- FOOD & SHOPPING
THE WONDERFUL FOOD OF AICHI
“Spaghetti alla puttanesca” in Naples. New York’s “hot dog”. The “feijoada” in Rio de Janeiro. The “macarons” of Paris. And so on. Each city in the world has its own trademark culinary wonder. With Aichi, it could not be different. But here, the very heart of Japan, place to where everybody must come if they want to move from one side of the country to the other, even the repertoire has a name of its own. An extensive description of all the extraordinary local cuisine, the “Ten Commandments Tablets”, if you will, which summarizes all that is utterly important, under a single name. The people of Aichi Prefecture proudly presents: The “Nagoya Meshi”.
Aichi's food culture has always been recognized as unique, but as of recently, with everybody seemingly looking for new and more tasteful eats, Aichi is focus of long overdue attention. For some, the roots of the high profile are due to the culture of its peculiar brew of soy paste “miso”, soy sauce and fermented rice condiment “mirin”, among others. For example, while regular miso generally loses flavor when boiled, Aichi's soybean miso is a miracle seasoning that actually gets tastier the longer it is simmered. The local foods that typify Aichi, such as miso broth noodles “miso-nikomi udon”, miso broth winter dish “miso-oden” and breaded pork cutlets with miso sauce “miso-katsu”, all use this special variation of soybean miso, and all involve simmering.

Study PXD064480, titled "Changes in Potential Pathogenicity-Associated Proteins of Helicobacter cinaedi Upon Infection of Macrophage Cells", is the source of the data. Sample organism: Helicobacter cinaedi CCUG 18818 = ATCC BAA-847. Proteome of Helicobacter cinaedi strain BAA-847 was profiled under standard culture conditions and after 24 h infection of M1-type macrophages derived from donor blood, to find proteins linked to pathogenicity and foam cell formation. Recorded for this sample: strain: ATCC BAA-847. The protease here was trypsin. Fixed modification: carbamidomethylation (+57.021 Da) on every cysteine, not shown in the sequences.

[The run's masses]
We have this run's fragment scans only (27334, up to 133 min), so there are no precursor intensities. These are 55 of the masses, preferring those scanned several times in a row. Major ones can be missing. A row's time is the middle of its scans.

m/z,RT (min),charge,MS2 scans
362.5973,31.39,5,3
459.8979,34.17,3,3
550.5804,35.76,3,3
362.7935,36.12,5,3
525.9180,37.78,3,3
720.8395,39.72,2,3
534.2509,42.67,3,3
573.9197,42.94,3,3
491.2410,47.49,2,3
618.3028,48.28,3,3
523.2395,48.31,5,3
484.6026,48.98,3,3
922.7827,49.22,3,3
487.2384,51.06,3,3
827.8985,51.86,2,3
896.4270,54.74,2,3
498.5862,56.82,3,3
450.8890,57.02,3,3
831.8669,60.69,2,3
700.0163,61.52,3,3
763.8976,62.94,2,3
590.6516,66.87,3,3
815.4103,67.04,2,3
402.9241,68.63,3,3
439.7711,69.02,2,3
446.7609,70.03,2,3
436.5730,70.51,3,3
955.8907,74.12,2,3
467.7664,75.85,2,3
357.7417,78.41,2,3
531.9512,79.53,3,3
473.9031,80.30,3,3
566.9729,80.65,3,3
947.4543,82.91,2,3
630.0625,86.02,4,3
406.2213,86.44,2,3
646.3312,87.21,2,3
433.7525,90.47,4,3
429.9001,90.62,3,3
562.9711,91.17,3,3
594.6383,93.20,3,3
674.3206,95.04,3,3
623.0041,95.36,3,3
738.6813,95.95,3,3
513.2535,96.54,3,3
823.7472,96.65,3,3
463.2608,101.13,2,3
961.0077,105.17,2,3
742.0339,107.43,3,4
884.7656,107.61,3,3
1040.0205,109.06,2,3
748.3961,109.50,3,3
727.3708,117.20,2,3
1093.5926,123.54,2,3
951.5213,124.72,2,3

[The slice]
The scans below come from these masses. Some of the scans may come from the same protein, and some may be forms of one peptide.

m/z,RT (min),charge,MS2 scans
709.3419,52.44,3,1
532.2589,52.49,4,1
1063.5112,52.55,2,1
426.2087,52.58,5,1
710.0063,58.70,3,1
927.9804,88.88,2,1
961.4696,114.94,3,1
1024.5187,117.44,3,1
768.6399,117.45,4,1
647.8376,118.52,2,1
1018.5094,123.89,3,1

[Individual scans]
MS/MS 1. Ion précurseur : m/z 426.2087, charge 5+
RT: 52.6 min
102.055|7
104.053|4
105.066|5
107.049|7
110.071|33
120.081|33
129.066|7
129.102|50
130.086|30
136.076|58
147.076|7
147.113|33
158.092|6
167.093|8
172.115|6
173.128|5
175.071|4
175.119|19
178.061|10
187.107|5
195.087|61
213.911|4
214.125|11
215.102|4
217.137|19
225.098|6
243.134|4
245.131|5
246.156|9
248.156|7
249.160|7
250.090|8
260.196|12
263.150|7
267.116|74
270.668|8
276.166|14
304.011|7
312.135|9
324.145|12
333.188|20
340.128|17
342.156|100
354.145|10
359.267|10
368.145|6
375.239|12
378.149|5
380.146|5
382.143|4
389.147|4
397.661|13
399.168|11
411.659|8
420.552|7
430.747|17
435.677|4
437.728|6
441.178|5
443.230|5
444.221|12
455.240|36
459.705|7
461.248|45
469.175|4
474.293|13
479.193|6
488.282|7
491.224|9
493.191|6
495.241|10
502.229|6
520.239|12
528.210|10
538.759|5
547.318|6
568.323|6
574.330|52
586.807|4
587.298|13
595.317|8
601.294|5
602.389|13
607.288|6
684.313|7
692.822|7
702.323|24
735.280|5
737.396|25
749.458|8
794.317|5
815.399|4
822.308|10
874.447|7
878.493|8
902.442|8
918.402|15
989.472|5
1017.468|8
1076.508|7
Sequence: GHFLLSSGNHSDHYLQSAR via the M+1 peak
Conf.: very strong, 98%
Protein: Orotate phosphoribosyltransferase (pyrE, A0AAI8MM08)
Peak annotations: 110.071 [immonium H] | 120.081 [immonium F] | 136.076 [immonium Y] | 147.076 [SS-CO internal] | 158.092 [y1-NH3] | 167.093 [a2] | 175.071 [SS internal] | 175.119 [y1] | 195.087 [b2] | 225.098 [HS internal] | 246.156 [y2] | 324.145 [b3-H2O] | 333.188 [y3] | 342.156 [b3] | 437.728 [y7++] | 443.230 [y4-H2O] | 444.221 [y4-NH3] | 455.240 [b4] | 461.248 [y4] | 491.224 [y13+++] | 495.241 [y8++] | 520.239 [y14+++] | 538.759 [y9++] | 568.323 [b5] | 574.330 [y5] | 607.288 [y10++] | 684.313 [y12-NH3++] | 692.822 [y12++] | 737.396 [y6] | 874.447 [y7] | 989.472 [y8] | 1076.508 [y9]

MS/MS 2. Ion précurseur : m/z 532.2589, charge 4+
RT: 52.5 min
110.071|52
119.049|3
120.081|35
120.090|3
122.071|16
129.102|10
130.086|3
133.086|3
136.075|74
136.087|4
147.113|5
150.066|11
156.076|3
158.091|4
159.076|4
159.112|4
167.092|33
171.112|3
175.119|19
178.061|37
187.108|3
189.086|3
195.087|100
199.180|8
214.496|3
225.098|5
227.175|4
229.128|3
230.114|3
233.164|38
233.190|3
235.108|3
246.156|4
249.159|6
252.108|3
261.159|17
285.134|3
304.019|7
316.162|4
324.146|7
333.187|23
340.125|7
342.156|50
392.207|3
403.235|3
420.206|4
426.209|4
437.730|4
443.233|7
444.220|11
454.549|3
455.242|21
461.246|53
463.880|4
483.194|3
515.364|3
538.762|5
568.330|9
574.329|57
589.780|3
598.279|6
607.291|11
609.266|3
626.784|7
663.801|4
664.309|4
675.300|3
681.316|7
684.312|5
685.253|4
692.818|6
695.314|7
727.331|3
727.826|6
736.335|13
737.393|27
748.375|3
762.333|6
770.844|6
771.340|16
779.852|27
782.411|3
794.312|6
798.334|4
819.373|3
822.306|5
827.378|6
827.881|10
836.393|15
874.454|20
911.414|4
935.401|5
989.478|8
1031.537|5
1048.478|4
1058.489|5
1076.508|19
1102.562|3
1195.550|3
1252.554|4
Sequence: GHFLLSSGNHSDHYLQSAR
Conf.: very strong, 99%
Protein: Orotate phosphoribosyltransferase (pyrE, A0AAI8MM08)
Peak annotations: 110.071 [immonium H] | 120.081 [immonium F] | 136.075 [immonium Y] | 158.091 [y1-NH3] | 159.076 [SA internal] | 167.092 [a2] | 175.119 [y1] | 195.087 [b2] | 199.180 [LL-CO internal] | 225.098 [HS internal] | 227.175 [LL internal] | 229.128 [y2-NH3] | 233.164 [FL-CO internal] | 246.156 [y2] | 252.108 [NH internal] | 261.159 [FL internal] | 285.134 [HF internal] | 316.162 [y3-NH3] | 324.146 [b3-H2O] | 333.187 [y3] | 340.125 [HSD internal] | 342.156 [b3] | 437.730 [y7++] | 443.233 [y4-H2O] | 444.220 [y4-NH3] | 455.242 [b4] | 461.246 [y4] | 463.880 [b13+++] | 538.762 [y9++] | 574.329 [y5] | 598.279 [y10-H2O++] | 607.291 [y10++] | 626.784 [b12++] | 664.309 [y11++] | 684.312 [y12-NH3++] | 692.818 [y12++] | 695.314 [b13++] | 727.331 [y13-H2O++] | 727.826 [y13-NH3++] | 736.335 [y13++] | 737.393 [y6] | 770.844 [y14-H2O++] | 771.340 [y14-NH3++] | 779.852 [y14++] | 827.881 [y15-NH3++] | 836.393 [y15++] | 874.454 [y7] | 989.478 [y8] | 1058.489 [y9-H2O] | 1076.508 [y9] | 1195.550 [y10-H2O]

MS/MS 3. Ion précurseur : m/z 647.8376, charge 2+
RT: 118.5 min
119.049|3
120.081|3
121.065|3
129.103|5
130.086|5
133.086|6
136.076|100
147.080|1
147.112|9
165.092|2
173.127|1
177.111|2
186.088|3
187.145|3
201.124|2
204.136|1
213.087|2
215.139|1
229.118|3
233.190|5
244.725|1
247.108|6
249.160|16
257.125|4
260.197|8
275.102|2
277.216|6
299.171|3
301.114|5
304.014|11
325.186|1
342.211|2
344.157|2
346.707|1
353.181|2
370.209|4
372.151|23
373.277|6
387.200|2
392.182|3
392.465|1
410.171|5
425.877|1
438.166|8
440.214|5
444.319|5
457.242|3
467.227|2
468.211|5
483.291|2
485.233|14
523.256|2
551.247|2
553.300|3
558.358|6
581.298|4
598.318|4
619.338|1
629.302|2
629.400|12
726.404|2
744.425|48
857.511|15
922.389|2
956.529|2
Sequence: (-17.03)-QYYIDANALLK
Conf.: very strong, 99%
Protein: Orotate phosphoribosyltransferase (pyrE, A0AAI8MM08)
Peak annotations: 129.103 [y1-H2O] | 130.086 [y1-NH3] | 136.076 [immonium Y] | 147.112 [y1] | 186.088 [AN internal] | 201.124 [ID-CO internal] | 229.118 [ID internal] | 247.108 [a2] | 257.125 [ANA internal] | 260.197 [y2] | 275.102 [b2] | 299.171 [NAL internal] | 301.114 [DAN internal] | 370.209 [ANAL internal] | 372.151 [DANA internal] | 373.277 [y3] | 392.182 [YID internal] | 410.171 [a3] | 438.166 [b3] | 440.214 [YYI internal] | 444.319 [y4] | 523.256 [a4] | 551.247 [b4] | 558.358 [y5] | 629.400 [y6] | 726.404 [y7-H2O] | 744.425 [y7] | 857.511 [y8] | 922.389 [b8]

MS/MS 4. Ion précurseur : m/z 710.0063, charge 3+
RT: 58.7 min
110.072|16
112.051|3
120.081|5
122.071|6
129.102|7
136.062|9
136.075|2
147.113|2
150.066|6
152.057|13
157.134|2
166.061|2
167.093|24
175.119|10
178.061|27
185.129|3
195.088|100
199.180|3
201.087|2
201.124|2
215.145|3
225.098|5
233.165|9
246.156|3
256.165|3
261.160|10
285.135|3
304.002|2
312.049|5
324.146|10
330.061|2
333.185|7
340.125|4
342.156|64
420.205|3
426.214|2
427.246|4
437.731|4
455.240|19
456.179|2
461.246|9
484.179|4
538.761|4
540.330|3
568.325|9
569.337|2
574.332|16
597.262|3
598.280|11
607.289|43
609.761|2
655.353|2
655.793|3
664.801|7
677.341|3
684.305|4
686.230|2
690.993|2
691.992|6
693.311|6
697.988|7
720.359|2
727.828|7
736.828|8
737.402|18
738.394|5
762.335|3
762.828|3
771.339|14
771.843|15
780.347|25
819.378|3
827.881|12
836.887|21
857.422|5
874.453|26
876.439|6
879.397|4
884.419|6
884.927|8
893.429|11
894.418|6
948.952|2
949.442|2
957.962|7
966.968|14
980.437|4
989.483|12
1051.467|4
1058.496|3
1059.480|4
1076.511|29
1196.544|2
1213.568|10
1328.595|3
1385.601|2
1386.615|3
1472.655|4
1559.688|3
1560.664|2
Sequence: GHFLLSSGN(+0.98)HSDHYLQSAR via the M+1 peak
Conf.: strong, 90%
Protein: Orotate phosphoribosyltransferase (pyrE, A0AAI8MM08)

Adding to all this is the lively curiosity of Aichi's natives which resulted in ingenuous inventions like the “Hitsumabushi” and “ogura toast”, a multitude of ingredients skillfully matched to create new flavors, styles and cultures.
History & Gourmet Feature: Ryoutei
KAWABUN: FOUR CENTURIES OF HOSPITALITY, ELEGANCE AND TASTE!
Welcome to Kawabun, Nagoya’s most famous “shinise” old establishment and sole remaining “ryotei” restaurant surviving from the Edo Period (1603-1868). With about the same age of the city, its name comes from Kawachiya Bunzaemon, founder of the original fish shop who turned restauranteur after the ceaseless demands for quality food from the samurai elite of that time. Housed in an exquisitely decorated old building recently appointed National Important Cultural Property, at exactly the same spot of centuries ago in the middle of today’s busy Nagoya, this ageless place is a mandatory stop for those eager to experience the alluring Japanese culture of impeccable hospitality, the “Omotenashi”.